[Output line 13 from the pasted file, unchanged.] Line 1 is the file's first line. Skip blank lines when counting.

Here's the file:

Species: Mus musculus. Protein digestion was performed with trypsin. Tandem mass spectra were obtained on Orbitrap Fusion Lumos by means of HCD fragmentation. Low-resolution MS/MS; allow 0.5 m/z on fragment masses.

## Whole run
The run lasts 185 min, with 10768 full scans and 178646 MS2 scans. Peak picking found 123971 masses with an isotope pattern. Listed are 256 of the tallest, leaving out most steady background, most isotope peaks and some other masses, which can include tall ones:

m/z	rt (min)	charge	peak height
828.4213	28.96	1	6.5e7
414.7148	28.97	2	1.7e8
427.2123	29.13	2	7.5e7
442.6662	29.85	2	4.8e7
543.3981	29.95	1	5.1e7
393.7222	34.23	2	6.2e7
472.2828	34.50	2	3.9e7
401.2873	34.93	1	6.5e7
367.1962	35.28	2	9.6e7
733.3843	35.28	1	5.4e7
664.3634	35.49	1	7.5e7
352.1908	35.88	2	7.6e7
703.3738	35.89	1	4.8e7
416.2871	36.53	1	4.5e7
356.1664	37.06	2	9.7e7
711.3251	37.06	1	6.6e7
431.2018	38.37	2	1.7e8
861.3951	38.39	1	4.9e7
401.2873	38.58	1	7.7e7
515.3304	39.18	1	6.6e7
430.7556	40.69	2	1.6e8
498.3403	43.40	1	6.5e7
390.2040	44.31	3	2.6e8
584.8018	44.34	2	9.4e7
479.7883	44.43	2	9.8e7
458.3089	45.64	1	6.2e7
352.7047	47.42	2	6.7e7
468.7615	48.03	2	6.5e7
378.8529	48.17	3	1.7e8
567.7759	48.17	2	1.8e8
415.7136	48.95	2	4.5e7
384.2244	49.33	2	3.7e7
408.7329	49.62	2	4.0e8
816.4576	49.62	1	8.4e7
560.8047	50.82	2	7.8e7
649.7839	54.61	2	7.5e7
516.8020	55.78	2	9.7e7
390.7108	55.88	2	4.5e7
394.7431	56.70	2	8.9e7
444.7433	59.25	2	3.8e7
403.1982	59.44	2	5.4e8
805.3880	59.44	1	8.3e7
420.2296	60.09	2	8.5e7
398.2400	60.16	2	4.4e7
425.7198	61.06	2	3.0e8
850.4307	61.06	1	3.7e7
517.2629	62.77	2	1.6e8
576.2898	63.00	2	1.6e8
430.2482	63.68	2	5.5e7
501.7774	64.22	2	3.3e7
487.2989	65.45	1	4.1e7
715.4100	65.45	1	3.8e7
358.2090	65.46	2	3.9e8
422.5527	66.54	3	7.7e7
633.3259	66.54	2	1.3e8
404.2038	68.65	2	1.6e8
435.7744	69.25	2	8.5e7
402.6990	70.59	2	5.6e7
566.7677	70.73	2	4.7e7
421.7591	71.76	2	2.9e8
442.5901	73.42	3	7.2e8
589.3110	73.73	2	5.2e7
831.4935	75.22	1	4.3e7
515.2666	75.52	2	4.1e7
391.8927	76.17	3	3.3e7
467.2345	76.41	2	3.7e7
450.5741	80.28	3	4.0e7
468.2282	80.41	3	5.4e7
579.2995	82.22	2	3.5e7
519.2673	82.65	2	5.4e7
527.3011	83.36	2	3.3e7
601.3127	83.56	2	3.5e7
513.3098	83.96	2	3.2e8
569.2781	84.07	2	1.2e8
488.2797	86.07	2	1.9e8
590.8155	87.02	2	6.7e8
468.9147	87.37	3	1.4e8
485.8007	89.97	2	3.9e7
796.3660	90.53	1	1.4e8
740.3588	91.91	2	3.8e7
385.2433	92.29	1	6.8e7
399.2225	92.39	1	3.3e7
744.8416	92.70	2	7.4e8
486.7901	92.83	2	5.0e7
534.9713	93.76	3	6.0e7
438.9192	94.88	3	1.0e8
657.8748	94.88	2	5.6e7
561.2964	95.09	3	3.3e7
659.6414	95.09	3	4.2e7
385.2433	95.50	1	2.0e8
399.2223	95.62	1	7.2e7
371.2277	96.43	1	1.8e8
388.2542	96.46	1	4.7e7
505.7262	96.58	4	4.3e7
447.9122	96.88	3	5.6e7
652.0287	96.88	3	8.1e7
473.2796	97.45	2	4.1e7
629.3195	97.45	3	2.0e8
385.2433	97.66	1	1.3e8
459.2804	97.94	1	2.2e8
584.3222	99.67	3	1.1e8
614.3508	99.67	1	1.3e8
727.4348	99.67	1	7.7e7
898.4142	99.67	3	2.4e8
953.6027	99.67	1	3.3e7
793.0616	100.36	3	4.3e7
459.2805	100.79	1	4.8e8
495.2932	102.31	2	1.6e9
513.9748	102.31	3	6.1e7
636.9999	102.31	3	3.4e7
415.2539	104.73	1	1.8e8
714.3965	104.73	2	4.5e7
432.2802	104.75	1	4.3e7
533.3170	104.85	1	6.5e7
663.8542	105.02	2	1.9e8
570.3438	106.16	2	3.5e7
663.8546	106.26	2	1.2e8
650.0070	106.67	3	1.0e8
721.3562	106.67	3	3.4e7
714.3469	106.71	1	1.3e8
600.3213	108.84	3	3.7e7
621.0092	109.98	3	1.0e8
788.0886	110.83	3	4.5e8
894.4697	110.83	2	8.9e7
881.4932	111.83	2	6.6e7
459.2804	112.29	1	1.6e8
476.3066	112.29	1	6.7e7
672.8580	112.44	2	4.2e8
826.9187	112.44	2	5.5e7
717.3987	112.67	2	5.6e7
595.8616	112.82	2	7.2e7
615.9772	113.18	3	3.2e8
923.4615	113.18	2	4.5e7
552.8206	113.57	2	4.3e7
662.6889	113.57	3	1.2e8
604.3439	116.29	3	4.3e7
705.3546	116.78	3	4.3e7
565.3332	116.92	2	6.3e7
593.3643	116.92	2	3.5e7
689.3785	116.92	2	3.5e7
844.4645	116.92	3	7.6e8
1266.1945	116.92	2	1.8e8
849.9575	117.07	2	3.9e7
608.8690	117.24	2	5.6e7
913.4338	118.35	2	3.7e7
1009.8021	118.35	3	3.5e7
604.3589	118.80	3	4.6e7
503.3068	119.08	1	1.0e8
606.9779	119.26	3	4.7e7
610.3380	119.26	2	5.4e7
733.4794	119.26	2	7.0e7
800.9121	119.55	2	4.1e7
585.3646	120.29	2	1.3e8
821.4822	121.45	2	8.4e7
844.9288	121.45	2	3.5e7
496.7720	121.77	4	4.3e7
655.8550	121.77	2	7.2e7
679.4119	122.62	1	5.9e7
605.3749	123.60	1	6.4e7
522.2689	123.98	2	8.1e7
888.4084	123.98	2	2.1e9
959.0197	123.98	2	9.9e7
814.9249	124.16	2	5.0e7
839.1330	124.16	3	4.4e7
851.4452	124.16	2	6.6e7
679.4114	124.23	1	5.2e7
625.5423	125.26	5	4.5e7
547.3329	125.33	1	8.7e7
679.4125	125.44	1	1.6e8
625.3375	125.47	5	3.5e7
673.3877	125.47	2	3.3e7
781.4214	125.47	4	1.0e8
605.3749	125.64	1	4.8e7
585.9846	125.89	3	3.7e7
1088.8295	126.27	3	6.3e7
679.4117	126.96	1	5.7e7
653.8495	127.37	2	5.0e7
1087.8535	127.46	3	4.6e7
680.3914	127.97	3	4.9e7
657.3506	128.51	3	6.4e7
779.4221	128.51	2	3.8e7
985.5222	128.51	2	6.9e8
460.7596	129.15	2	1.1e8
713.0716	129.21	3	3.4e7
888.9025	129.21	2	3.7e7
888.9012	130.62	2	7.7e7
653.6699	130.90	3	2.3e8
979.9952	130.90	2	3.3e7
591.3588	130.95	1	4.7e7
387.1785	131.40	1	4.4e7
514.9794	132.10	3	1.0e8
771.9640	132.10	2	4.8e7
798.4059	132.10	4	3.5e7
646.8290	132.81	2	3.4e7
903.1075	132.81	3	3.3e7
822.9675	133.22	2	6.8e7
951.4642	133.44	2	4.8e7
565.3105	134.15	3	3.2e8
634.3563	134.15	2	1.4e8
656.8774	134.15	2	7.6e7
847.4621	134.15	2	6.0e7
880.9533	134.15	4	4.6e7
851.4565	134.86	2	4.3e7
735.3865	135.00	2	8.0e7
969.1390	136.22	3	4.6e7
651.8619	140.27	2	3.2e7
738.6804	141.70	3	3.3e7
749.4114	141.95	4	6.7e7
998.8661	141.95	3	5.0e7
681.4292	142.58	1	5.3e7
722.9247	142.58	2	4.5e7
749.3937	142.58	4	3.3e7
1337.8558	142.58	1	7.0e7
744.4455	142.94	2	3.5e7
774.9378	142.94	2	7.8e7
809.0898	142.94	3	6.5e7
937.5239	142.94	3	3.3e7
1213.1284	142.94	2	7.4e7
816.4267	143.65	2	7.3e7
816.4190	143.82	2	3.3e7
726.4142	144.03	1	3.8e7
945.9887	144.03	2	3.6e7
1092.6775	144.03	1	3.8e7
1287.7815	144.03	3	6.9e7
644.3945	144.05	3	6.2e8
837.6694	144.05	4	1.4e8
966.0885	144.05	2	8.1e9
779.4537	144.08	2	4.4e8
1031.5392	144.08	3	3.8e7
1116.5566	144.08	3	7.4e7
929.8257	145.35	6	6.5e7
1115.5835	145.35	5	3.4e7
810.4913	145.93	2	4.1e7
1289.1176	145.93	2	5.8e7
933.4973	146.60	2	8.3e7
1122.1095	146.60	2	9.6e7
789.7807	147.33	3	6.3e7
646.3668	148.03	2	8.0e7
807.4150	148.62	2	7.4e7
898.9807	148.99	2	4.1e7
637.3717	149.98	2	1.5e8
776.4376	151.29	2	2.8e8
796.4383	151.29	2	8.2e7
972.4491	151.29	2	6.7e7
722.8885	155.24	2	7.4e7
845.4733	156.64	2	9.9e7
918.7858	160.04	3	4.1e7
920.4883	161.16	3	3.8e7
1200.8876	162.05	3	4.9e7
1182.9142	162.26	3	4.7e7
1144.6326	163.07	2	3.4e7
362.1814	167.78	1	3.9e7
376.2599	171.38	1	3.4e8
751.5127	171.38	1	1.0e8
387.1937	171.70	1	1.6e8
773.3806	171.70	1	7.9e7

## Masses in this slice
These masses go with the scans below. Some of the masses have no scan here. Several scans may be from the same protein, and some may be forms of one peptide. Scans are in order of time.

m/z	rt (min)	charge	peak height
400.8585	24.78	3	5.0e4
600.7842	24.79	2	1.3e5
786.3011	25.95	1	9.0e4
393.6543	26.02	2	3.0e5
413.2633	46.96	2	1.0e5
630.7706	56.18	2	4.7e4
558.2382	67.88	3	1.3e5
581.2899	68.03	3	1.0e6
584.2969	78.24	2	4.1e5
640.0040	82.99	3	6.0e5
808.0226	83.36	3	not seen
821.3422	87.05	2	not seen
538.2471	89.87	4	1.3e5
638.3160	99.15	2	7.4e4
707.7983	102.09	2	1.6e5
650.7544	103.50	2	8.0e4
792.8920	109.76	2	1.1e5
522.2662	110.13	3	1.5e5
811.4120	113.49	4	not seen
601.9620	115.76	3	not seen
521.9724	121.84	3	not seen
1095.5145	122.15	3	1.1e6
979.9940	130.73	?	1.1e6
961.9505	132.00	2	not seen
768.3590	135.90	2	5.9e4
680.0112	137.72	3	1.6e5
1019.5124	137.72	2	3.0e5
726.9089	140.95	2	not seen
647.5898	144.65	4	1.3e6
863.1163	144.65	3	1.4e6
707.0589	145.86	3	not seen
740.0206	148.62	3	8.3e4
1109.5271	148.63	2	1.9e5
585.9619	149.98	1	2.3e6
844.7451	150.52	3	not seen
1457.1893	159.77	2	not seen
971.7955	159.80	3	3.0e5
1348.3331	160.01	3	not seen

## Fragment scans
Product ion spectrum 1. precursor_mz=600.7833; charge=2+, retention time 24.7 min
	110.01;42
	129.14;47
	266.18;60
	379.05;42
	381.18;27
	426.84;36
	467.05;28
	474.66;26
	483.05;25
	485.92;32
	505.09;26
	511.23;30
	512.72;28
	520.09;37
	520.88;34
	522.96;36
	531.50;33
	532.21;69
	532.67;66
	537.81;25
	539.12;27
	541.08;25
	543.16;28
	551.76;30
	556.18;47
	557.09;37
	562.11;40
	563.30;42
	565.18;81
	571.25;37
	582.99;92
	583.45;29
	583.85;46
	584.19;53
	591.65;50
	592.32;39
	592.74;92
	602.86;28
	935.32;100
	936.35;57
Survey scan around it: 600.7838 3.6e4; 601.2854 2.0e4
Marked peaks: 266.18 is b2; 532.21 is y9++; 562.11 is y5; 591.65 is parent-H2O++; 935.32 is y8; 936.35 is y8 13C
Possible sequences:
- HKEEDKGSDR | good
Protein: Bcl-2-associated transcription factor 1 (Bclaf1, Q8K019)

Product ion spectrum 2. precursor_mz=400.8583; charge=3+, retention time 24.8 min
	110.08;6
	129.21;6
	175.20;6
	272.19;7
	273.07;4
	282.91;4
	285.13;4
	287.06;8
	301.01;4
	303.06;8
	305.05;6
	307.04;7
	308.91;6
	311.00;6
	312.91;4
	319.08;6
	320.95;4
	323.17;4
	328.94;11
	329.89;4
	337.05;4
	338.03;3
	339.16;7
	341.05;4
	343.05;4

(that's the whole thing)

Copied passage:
367.1962	35.28	2	9.6e7